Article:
Semantic Search on Unstructured Data: Explicit Knowledge through Data Recycling

Semantic Search on Unstructured Data: Explicit Knowledge through Data Recycling

Alex Kohn, François Bry, Alexander Manta
Copyright: © 2010 |Pages: 19
DOI: 10.4018/jswis.2010040102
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Studies agree that searchers are often not satisfied with the performance of current enterprise search engines. As a consequence, more scientists worldwide are actively investigating new avenues for searching to improve retrieval performance. This paper contributes to YASA (Your Adaptive Search Agent), a fully implemented and thoroughly evaluated ontology-based information retrieval system for the enterprise. A salient particularity of YASA is that large parts of the ontology are automatically filled with facts by recycling and transforming existing data. YASA offers context-based personalization, faceted navigation, as well as semantic search capabilities. YASA has been deployed and evaluated in the pharmaceutical research department of Roche, Penzberg, and results show that already semantically simple ontologies suffice to considerably improve search performance.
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Nowadays most data produced in business is captured electronically and stored in computer systems. Search engines are of key importance in making this “hidden” information visible to the employees. Spoiled by the improvements in Web search, experts expect now a similar search performance in their intranet environment. However, current state-of-the-art enterprise search engines underperform (Feldman & Sherman, 2004). In effect, search for information becomes a central problem in companies.

A particularity of enterprise search is the lack of scientific publications. In case of commercial products, the information provided in booklets or white papers give only a vague picture of the applied algorithms. An aggravating factor is that the methods’ effectiveness in improving information retrieval in enterprise search is barely empirically investigated. Indeed, published methods often restrict to synthetic evaluations. Further, scientific publications often describe methods which are optimized for the Web but not for intranet environments. Lastly, papers addressing intranet search are often focused on the intranet web, ignoring the fact that file shares, e-mails, databases, applications, etc. are also part of an intranet which needs to be searched.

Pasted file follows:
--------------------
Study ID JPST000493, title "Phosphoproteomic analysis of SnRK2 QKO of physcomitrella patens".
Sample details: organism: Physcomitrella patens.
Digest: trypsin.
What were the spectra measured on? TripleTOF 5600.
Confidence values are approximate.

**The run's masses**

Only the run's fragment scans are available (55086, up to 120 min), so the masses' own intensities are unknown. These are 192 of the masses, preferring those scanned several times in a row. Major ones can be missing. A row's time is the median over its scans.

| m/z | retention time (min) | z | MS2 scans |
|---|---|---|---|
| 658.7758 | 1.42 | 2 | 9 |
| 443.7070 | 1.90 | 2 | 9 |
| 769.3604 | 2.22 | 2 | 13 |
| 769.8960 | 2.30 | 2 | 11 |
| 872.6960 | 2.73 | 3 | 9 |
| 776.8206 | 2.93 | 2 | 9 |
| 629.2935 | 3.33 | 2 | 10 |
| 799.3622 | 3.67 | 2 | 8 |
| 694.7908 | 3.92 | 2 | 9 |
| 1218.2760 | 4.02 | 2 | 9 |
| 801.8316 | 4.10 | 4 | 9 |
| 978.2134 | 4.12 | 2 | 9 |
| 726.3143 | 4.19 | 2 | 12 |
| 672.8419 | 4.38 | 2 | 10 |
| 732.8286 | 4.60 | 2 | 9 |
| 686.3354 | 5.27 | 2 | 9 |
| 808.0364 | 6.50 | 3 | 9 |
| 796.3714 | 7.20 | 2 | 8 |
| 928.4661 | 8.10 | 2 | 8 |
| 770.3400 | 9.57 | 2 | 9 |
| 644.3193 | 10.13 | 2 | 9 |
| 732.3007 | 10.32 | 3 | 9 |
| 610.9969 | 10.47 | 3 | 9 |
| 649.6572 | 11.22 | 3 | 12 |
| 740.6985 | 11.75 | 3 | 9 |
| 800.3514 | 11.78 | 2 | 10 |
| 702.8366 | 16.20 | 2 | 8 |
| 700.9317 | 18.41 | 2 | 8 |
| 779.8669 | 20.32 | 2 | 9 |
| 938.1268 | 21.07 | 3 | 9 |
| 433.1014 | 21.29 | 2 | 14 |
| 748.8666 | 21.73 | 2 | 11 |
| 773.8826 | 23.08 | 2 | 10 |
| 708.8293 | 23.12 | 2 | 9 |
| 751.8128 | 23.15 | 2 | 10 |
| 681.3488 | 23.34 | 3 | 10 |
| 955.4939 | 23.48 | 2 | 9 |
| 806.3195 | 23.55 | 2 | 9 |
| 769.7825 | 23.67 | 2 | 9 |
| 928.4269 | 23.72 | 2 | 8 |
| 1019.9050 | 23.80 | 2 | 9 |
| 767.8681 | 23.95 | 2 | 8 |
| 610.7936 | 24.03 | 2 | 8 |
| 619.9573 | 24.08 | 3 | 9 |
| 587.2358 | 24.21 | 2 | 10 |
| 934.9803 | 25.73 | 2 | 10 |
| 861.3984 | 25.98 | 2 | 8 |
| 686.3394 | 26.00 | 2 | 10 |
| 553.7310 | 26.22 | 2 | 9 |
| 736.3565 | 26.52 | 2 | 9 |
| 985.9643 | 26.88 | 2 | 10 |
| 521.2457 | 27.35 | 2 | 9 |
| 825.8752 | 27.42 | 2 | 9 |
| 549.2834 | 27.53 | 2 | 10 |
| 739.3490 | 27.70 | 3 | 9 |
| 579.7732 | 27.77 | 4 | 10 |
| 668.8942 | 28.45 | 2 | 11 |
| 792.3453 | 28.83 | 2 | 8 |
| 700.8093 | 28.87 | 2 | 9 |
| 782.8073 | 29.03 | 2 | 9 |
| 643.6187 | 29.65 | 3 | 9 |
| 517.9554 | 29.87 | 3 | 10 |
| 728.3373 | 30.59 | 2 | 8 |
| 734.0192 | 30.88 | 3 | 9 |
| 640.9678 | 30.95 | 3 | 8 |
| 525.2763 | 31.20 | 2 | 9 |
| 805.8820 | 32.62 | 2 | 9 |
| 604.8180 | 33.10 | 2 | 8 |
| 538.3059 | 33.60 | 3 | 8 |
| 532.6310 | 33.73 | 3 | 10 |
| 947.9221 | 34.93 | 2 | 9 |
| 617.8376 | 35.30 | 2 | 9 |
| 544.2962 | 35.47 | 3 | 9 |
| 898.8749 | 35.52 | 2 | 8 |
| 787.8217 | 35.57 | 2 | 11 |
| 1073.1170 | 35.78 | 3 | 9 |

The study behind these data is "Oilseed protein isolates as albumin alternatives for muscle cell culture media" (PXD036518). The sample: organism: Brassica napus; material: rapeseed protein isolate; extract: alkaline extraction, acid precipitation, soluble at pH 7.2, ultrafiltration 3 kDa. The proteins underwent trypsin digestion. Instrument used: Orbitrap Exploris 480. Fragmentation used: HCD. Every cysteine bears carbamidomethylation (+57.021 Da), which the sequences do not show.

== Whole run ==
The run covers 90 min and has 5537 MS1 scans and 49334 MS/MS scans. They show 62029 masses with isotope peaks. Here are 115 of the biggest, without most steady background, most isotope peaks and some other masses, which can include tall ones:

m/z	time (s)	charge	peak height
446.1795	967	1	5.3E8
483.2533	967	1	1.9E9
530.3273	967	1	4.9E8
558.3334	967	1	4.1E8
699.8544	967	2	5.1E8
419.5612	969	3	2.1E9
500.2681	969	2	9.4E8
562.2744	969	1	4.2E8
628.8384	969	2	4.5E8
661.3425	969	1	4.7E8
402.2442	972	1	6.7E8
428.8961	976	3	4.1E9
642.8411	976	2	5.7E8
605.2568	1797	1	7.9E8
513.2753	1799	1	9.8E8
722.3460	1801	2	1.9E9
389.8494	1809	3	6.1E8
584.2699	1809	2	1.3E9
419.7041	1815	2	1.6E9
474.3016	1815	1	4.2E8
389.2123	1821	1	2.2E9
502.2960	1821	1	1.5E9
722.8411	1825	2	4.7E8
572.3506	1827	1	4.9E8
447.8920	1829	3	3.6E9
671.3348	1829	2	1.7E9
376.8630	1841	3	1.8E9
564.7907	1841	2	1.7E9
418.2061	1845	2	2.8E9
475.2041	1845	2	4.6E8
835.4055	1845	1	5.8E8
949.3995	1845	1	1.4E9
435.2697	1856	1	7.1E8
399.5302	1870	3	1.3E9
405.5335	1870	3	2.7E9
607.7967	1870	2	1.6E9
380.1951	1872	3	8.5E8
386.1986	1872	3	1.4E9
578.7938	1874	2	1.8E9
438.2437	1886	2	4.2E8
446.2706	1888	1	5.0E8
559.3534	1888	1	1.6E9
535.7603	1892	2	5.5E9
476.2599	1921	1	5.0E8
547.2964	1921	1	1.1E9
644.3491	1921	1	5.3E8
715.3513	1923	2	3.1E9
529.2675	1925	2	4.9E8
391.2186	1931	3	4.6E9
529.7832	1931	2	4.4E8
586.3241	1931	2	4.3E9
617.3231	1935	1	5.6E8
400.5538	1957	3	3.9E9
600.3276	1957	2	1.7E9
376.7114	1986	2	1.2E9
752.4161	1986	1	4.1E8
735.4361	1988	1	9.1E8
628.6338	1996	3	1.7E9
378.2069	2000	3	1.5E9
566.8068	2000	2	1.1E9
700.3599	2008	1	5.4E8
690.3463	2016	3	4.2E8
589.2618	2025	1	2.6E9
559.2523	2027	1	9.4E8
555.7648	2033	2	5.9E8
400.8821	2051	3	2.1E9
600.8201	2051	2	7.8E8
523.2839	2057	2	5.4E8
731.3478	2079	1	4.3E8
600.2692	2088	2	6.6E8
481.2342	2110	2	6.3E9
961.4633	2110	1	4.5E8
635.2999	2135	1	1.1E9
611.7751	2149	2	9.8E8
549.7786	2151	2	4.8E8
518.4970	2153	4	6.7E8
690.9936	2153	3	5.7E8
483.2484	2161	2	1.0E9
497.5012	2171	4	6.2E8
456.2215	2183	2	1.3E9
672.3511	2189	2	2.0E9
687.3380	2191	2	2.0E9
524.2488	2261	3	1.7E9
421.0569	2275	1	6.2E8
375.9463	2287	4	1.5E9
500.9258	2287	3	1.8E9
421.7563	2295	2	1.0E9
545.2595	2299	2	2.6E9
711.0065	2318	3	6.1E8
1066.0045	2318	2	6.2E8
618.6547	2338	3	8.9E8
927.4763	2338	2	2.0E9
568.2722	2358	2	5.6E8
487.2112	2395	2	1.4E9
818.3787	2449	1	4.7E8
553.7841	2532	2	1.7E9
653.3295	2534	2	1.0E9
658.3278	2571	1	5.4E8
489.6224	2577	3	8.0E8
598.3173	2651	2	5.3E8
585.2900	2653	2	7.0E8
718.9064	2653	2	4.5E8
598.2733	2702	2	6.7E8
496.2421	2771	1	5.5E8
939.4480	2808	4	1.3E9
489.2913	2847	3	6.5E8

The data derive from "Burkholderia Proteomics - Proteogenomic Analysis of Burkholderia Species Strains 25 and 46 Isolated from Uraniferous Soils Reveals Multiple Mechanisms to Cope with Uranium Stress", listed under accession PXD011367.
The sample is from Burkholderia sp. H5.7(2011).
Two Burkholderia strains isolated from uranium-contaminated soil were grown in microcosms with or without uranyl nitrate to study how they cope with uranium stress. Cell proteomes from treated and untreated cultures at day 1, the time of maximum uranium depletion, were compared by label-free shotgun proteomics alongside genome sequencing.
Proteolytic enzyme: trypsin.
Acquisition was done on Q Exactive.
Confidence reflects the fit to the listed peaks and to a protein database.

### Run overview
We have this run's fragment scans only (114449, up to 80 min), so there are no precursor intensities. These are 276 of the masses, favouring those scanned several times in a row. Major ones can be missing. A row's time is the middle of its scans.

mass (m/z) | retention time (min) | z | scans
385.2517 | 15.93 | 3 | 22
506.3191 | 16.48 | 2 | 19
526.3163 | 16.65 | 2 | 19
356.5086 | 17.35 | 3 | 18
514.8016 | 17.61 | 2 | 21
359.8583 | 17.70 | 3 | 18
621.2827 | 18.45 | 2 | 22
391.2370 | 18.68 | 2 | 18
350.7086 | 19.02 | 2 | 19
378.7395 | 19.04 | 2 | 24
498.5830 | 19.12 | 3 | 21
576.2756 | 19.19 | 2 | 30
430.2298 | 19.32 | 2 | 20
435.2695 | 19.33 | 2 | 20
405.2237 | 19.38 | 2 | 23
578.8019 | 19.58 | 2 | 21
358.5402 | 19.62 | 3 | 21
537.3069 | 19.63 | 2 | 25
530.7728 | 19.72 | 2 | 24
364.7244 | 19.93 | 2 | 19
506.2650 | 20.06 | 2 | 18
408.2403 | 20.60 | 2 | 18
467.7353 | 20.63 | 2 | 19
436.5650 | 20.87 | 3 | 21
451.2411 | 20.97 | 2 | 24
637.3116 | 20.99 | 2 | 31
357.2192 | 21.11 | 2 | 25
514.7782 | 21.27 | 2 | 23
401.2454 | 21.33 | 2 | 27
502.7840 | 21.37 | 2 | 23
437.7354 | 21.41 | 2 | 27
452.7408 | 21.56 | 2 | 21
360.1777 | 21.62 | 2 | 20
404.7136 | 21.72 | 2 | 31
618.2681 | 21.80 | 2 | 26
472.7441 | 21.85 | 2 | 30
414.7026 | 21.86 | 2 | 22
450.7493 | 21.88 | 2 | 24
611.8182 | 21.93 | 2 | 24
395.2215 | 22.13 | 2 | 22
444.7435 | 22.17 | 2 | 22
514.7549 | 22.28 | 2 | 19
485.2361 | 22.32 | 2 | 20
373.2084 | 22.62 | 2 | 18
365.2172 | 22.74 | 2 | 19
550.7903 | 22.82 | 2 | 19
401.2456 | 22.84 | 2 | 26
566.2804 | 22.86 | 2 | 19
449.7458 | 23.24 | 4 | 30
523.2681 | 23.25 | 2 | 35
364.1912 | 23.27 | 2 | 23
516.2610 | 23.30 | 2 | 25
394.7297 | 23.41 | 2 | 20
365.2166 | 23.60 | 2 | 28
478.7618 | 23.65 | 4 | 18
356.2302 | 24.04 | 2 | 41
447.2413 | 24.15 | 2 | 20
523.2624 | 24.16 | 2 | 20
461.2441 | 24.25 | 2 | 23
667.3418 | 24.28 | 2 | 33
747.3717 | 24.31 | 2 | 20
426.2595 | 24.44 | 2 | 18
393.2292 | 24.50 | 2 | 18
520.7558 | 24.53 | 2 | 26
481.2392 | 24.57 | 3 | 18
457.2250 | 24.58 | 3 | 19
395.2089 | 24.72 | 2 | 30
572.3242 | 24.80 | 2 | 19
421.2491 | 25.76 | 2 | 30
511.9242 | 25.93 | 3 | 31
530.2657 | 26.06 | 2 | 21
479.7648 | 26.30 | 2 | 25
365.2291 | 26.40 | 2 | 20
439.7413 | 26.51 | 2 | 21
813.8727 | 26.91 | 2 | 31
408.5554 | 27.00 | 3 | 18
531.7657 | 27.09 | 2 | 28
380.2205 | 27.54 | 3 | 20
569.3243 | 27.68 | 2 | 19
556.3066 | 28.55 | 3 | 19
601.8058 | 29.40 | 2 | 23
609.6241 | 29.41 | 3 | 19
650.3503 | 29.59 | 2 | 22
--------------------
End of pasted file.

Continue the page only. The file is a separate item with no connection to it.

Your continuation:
We conclude that search for information in intranet environments is theoretically and practically disappointing. The rising question is: why is search for information in the enterprise such a challenge?

Many reasons can be given (Fagin et al., 2003; Hawking, 2004): Heterogeneous data sources and formats, complex security permissions, less user observations, few or missing metadata, growing amounts of data, etc.

The World Wide Web is dominated by the hypertext protocol. This is in contrast to intranets, where only a small portion of the data is in a Web accessible format. This heterogeneity makes data integration a difficult task, as large portions of the intranet are not search engine friendly. Further, ranking of search results is made more difficult due to a different or missing linkage structure (Xue et al., 2003).

The complex security permissions present in companies are a mixed blessing. On the one hand side the information landscape is fragmented into many silos, i.e. any employee can only see a small subset of all data. On the other hand, ranking of search results is eased as only a subset of all data needs to be sorted by relevance. The degree of fragmentation depends of course on the company’s philosophy of information sharing across departments.

Observing a user’s search behavior enables search engines to detect the context of a user, which ultimately leads to personalization services (Micarelli et al., 2007). Such services are already part of the leading Web search engines. Offering personalization services in the enterprise however, is a difficult task due to the lack of feedback data: a few users are facing a lot of data.

Being confronted with barely explicit metadata at hand and mostly unstructured free-text documents represents another challenge. Therefore, it is difficult to offer semantic search capabilities – a problem, well known from the Internet.

Considering the mentioned challenges, the problem is how to improve search for information in the enterprise. Could integration, i.e. federated search, make the information landscape accessible? Could the ranking of search results be improved by applying facetted navigation or personalized search? Could high-quality metadata be obtained by applying automatic information extraction? Could domain knowledge (e.g., organizational charts, project databases, etc.) be used to set the searcher as well as the results in context?

Technically, we contribute by compiling and developing several approaches for facing the listed challenges, namely role-based adaptation, guided navigation, and incorporation of domain knowledge. The approaches are implemented into YASA (Your Adaptive Search Agent). YASA is deployed in the pharmaceutical research department of Roche in Penzberg.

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